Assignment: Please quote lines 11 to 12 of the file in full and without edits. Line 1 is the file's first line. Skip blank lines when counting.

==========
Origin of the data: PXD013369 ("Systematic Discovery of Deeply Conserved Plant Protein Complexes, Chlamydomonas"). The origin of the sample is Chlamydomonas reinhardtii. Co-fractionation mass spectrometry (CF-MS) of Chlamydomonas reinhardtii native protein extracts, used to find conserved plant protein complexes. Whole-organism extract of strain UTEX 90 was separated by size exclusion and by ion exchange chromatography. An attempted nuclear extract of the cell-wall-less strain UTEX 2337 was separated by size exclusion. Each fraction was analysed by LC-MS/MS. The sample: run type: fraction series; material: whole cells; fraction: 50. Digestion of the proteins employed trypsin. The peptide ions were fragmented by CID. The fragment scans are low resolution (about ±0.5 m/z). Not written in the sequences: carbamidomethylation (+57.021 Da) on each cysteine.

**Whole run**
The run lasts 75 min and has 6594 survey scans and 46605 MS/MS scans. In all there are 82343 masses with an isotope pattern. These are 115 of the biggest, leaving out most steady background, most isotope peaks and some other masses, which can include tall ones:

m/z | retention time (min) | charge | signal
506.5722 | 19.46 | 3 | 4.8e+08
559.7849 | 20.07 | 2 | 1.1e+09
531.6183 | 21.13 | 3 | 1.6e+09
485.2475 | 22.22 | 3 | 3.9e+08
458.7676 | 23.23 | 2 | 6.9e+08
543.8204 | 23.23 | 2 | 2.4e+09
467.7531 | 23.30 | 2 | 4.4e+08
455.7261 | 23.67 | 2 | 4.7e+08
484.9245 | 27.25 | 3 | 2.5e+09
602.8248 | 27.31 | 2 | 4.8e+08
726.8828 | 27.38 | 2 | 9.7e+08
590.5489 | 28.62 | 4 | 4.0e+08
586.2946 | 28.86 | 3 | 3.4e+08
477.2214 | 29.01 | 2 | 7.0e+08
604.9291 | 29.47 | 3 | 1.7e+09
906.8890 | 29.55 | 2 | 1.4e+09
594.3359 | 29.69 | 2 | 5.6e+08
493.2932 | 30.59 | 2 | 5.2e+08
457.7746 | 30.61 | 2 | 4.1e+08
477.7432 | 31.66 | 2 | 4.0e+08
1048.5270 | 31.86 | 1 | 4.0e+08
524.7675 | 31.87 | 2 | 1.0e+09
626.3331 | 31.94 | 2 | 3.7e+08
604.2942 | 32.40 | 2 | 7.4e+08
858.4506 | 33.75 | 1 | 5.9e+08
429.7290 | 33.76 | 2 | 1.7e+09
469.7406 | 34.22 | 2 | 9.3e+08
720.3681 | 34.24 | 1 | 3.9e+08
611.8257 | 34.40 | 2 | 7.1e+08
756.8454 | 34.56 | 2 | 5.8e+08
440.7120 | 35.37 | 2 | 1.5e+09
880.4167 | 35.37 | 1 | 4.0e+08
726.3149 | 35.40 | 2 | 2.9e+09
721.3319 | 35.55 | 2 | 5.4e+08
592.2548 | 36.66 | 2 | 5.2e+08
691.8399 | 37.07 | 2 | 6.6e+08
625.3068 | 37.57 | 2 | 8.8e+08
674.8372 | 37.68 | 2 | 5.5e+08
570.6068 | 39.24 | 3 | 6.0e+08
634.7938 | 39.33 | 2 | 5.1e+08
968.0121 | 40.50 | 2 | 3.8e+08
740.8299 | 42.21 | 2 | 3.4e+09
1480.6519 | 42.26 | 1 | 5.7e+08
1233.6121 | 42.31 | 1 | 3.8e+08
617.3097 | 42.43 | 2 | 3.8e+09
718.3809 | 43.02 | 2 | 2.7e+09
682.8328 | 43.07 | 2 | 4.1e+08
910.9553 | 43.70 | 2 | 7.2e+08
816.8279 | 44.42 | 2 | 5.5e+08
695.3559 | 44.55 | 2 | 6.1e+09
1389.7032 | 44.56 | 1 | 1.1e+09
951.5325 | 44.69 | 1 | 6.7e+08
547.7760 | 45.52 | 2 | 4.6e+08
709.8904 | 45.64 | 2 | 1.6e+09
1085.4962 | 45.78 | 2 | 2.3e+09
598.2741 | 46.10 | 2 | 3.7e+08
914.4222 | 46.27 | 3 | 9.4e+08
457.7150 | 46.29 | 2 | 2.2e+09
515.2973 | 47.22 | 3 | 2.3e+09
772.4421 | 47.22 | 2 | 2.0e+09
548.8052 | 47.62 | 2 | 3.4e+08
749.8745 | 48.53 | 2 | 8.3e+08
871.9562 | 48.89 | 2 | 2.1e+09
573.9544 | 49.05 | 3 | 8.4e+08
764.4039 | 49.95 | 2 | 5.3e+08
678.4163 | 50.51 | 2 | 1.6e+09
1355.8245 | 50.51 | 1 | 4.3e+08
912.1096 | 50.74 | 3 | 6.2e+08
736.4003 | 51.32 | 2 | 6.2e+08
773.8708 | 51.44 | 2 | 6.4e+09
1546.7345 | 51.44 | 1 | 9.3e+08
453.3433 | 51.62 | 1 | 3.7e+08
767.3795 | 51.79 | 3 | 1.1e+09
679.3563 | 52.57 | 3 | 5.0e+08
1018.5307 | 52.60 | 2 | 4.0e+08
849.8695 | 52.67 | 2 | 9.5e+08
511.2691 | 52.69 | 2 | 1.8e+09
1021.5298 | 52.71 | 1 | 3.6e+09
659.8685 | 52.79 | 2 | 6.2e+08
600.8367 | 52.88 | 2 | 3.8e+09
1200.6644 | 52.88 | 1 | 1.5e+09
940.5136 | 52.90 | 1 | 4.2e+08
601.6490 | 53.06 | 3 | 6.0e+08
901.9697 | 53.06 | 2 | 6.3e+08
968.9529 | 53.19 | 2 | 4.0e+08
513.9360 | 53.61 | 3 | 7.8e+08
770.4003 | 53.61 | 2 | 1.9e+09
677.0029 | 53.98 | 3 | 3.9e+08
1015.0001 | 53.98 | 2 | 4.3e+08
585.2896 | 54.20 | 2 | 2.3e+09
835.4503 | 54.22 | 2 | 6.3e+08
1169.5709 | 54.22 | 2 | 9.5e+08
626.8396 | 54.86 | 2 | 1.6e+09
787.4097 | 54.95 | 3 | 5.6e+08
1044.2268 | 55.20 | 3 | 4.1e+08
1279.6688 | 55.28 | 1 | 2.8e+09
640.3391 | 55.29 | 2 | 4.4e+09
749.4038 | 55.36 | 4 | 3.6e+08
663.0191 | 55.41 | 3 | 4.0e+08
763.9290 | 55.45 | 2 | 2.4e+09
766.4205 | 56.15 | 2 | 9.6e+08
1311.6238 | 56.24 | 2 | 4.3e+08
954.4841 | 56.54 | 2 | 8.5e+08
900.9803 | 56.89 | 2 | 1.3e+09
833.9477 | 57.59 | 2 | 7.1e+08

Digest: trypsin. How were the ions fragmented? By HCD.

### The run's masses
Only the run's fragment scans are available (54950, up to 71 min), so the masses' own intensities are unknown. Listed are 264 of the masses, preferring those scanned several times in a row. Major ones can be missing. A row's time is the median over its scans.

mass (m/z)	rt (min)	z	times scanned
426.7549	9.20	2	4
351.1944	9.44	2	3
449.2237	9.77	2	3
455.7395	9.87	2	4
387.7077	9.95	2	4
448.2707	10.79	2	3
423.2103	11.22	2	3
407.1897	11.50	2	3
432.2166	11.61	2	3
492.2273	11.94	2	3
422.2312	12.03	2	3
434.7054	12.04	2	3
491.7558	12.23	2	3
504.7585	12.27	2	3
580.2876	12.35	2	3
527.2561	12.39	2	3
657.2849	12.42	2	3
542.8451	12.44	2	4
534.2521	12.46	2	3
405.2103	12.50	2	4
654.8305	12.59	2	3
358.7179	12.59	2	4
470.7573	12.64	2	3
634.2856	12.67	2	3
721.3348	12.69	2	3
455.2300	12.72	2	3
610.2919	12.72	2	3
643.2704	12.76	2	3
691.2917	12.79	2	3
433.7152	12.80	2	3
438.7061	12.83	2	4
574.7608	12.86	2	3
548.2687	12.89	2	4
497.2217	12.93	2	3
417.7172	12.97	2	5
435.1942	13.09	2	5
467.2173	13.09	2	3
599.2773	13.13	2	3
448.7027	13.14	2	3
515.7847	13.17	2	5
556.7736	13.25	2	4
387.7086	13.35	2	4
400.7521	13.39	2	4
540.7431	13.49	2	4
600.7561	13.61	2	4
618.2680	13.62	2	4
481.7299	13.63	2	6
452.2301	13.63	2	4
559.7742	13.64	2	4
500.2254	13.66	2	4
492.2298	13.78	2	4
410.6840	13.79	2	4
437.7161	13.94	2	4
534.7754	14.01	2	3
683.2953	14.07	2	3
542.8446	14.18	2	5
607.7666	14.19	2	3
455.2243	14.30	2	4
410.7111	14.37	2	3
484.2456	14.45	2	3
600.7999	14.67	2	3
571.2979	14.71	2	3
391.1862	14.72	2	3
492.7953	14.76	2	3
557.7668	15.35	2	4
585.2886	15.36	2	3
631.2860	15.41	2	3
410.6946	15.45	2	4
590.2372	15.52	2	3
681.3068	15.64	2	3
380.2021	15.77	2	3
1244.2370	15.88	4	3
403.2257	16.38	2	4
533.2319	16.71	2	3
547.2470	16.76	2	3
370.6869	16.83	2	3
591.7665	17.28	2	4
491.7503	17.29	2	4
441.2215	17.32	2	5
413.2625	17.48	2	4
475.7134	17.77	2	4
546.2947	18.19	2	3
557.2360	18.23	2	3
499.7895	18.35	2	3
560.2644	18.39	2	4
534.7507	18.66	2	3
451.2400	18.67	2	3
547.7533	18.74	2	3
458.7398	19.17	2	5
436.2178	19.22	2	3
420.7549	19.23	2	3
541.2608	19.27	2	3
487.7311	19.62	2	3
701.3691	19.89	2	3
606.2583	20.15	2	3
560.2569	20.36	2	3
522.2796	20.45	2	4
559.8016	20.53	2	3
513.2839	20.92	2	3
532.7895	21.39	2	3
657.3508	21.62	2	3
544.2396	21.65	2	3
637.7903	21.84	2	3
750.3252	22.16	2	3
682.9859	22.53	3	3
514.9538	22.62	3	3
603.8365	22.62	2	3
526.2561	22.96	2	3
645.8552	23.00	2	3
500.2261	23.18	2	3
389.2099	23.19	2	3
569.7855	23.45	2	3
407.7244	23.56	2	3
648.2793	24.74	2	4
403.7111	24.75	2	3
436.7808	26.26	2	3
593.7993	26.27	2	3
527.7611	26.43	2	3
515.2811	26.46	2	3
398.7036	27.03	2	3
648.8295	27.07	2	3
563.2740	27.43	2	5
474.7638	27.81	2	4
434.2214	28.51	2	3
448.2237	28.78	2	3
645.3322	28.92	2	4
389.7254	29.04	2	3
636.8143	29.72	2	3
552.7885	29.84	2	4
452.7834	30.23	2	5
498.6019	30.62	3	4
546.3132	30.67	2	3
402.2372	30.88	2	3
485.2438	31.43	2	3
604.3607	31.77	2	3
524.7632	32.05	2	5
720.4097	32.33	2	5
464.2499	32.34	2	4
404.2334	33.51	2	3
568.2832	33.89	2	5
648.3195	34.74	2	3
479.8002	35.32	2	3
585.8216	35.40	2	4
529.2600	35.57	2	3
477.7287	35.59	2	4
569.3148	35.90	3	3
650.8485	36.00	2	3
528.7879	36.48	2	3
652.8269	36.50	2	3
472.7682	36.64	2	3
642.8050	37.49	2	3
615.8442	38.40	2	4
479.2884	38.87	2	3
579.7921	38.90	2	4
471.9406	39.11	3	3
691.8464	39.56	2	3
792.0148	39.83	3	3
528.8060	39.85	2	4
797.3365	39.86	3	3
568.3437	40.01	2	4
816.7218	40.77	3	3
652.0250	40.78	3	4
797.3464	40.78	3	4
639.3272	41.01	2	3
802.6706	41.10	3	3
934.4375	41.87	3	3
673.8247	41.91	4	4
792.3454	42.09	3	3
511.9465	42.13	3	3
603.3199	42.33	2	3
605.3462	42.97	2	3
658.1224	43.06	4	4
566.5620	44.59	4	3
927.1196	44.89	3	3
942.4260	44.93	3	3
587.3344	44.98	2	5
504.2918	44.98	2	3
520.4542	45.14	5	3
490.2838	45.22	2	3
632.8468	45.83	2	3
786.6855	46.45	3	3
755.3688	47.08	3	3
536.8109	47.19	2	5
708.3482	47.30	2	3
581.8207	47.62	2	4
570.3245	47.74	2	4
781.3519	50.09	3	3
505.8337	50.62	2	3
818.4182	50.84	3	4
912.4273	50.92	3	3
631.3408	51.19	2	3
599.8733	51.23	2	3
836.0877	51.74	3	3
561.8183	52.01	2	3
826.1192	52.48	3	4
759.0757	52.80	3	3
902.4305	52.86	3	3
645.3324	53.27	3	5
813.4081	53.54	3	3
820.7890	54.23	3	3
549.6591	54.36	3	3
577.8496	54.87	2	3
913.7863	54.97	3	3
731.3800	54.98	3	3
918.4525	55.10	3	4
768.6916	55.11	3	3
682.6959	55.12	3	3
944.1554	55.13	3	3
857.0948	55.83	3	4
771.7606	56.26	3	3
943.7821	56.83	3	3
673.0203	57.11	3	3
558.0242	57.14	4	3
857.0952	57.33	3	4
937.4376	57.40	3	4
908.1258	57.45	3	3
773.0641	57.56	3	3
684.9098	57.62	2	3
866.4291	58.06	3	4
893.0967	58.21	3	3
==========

467.7531 | 23.30 | 2 | 4.4e+08
455.7261 | 23.67 | 2 | 4.7e+08